when i first saw the title of this thread i thought what a great idea. then a kept thinking about it. sure it would be great to make these prison inmates more useful. then i thought about how they live. even in a controlled study whose to say these deviants of society arent using some other substance? the inmates would have to be in good health minus the condition they are doing the drug trial for, they would need to stick to the prescribed regimine, & avoid other substances while doing the study. i am sure there may be some inmates that would cooperate willingly and follow the rules they need to hoping for an early release. my thought do the drug trials on the inmates wating on death row they might be able to be more closely controlled. perhaps the inmates on death row can make some contribution to society that is worth while.
    please do not think i am being cynical or cruel it's just my two cents.
  9. by   justpoorfect
    Hold on! Wasn't anyone here awake during Sociology 101? Doesn't the good ol' USA have the highest imprisonment rate IN THE WORLD? And aren't the majority of prisoners poor and minority members? Are US prisoners subject to losing ALL human rights? Just remember, a small percentage of those prisoners are proven innocent - YEARS later!

    I am all for informed consent. If they want to participate, fine. If they don't, we cannot inflict cruel and unusual punishment on top of the usual.

    Drug companies typically follow the scent of money. How long did it take for them to test anyone but WHITE MALES? It didn't matter to them if their product was effective or safe for women, they wanted to market products to people who demanded the best drugs money could buy. So, wouldn't we do better by making all white collar criminals do a stint of drug-testing? Martha Stewart and the Enron gang would be sure to line up and roll up their sleeves out of guilt, huh?
  10. by   mercyteapot
    I honestly see no problem with it, and I can say that, having participated in a drug trial myself. So long as the same system of checks and balances are used for prisoners as for civilians and participation is strictly voluntary (and there are more sophisticated ways to ensure these procedures are followed now than in the past), I think it makes good sense.

    This talk about the disenfranchisement of prisoners reminds me of my experience in Yosemite National Park the season I worked and lived there. Many employees were housed in raised tents. That same year, the idea of using tent cabins to house prisoners was floated, and there was a massive outcry. I guess it was just okiedokiefine to house people who spent their days scrubbing toilets or serving up mashed potatoes for a living, but God forbid scofflaws should endure anything less than four walls and indoor plumbing.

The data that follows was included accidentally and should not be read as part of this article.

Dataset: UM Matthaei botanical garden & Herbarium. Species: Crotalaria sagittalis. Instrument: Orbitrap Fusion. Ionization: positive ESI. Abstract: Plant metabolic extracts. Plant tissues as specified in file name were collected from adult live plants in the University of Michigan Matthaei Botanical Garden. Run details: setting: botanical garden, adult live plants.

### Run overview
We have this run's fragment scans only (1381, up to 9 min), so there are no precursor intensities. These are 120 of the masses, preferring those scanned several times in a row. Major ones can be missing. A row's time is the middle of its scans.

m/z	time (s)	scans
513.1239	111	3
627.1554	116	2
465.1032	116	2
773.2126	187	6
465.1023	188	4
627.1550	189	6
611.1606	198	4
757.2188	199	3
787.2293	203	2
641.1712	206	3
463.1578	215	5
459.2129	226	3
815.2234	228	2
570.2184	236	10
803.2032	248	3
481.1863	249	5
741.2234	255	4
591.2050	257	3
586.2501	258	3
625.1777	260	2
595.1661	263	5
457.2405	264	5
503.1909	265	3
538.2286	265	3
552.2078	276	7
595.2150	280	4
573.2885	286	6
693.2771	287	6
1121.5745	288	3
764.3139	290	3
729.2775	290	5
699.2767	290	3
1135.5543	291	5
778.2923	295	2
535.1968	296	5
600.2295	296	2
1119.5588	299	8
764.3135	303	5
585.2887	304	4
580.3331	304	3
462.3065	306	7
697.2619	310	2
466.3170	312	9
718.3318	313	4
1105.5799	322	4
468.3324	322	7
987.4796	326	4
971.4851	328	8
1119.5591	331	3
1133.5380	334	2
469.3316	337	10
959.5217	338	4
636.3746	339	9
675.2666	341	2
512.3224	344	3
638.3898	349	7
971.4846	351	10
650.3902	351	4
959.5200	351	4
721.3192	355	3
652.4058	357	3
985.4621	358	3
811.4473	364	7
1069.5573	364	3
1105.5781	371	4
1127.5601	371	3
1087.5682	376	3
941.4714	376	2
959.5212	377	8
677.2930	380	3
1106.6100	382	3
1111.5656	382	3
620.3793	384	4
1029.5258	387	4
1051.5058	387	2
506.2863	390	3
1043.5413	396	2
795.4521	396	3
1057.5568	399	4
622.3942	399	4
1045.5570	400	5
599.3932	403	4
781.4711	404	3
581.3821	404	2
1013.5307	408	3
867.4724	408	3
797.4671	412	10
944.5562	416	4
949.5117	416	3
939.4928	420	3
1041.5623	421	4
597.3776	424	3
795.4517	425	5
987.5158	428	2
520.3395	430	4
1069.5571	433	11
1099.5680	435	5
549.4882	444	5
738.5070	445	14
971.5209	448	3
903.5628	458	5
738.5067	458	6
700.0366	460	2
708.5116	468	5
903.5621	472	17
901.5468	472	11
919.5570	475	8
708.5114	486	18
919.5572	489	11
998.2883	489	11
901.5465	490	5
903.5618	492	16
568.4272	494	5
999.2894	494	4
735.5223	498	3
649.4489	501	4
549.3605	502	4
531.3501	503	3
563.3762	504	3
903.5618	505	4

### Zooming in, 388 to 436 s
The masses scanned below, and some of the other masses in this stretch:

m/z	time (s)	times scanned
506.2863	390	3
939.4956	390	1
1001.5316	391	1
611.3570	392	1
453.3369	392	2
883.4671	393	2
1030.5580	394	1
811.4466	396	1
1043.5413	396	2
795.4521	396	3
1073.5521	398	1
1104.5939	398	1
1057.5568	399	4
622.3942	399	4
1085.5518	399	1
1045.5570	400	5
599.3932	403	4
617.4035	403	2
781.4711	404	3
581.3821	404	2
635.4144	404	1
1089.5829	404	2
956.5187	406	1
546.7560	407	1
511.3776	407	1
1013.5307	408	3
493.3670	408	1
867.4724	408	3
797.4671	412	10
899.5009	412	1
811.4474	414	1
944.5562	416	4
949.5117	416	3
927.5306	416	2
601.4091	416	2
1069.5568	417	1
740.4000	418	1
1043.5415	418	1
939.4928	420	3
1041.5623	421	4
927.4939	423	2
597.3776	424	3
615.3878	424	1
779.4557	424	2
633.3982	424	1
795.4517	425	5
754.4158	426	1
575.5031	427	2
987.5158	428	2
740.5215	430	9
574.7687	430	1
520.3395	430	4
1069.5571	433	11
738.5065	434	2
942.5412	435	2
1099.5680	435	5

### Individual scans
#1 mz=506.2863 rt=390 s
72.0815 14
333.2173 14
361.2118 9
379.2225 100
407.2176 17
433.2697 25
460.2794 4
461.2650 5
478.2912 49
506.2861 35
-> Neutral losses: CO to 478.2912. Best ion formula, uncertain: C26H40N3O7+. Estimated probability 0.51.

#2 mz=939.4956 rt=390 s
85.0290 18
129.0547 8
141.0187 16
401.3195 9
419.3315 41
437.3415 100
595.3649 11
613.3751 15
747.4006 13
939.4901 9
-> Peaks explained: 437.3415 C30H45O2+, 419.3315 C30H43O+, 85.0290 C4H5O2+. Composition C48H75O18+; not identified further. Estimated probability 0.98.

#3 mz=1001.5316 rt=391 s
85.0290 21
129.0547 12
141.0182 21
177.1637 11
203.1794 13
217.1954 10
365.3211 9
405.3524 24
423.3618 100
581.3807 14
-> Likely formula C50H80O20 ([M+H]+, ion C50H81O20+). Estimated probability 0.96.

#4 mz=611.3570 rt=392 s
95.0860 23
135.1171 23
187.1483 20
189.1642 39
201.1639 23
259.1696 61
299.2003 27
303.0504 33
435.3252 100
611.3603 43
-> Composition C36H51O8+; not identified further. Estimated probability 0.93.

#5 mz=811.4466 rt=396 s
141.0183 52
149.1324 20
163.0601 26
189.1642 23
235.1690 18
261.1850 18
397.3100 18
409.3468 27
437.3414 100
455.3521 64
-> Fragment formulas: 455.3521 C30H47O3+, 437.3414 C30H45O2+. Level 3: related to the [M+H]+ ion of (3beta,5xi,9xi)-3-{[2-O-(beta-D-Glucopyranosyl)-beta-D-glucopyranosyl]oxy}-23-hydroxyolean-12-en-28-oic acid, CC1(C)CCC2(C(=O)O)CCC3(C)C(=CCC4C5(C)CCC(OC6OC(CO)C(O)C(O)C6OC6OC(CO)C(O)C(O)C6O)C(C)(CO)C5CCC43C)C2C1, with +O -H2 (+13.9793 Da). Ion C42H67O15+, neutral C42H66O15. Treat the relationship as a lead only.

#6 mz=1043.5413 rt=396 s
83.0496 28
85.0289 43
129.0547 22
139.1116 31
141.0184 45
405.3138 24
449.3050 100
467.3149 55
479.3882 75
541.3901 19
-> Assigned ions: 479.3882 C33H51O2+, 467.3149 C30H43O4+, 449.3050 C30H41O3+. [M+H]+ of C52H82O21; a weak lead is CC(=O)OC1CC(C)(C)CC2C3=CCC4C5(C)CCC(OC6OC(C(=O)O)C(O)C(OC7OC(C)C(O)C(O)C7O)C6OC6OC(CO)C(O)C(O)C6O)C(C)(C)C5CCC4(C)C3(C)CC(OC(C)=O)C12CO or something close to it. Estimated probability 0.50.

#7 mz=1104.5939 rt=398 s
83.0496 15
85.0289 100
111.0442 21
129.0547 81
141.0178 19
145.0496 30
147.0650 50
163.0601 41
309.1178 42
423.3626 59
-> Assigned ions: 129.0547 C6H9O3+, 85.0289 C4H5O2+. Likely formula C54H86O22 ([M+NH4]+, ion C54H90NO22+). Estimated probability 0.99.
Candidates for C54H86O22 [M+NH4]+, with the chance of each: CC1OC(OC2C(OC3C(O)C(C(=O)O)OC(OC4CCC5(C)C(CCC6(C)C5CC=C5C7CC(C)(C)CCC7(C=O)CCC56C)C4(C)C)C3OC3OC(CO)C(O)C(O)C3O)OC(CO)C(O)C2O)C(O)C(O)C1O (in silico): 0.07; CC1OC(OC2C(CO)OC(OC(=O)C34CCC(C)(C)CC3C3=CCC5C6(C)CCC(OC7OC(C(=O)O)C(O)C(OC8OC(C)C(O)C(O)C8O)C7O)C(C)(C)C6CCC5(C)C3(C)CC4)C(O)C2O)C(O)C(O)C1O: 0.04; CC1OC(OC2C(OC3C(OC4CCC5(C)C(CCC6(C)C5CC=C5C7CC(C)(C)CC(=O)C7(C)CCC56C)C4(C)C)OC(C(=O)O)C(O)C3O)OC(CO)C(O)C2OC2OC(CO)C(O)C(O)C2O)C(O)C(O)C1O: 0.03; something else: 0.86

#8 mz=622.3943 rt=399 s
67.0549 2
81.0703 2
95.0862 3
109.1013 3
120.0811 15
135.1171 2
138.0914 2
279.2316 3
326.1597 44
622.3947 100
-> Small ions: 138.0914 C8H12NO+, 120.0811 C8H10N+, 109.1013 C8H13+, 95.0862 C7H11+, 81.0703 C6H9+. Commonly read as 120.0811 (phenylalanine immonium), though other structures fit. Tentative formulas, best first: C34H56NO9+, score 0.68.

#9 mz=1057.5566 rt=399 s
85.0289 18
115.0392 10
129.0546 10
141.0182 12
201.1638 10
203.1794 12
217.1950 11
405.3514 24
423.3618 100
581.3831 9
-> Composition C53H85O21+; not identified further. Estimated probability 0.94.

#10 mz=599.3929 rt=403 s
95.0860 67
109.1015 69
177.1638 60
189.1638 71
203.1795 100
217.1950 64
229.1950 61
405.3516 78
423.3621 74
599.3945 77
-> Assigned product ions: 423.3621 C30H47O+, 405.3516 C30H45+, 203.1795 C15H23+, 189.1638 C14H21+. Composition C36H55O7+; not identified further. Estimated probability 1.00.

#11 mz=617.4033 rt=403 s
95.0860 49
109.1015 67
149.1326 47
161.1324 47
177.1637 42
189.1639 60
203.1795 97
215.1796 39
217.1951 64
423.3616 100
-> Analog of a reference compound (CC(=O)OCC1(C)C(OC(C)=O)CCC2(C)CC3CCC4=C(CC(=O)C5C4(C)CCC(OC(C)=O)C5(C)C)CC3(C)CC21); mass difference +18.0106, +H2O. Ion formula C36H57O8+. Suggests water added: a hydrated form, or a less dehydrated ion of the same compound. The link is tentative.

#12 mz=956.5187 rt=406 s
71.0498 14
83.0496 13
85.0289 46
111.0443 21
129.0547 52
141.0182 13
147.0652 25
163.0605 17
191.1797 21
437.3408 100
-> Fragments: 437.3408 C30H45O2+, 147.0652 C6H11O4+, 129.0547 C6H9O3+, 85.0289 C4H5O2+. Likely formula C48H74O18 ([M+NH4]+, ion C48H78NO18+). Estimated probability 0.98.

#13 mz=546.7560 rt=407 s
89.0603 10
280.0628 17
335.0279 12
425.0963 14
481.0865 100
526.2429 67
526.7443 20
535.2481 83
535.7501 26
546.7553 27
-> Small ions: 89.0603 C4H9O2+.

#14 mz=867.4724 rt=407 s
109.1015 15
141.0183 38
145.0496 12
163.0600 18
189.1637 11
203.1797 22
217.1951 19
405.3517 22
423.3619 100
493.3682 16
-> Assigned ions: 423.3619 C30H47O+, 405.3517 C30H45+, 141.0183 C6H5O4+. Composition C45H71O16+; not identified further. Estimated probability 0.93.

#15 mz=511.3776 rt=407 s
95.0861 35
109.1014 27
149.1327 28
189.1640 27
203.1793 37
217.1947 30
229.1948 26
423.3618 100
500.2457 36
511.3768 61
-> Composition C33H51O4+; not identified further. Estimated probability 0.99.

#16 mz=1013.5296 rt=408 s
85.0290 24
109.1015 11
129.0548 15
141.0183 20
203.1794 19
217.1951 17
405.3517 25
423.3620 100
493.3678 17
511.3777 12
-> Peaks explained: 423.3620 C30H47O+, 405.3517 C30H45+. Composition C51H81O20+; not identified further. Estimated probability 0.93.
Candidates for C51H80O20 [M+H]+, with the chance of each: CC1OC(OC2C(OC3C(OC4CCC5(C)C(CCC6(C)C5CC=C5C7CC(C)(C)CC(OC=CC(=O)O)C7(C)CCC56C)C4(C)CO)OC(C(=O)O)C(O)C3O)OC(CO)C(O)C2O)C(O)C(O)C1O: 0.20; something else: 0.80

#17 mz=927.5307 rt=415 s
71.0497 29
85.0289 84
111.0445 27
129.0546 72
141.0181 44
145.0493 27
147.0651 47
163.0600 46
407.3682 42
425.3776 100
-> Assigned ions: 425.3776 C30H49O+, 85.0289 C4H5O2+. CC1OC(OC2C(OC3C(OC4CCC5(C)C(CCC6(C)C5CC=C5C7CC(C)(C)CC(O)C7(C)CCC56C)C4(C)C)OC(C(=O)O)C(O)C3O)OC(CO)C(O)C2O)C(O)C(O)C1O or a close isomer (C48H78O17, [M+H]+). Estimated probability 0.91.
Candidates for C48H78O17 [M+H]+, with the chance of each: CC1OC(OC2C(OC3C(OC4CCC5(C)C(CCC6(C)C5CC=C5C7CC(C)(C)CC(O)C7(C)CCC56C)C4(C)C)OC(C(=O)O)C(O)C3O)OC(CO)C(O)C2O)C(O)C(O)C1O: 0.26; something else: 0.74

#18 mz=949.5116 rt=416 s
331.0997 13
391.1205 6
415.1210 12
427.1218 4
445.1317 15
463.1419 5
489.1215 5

Last edit by mercyteapot on Aug 22, '06
  11. by   Roy Fokker
    ... Never mind...
    Last edit by Roy Fokker on Aug 22, '06
  12. by   dano
    I also believe that those who commited violent, unexcusable crimes AND are guilty beyond doubt should be subjected to pharmaceutical testing no matter how dangerous. They violated someone else's rights as a human being, therefore they deserve to have theirs violated as well. Call it eye for an eye if you will.

    As for everyone else in the prisoner population, they should only be subjected to any testing with consent. If they don't want to participate, so be it. If they do, great.
  13. by   ChevRN
    Quote from dano
    I also believe that those who commited violent, unexcusable crimes AND are guilty beyond doubt should be subjected to pharmaceutical testing no matter how dangerous. They violated someone else's rights as a human being, therefore they deserve to have theirs violated as well. Call it eye for an eye if you will.

    As for everyone else in the prisoner population, they should only be subjected to any testing with consent. If they don't want to participate, so be it. If they do, great.

    I agree
  14. by   traumaRUs
    I sincerely hope this thread continues on an even keel. As most of us are nurses (and some in correctional facilities), we must not lose sight of the basic rights of prisoners. If truly informed consent is obtained (as it is in the general populace), then that is fine. If however, we resort to arbitrarily performing trials on prisoners, we have reduced ourselves to those who have gone before us in WWII.

close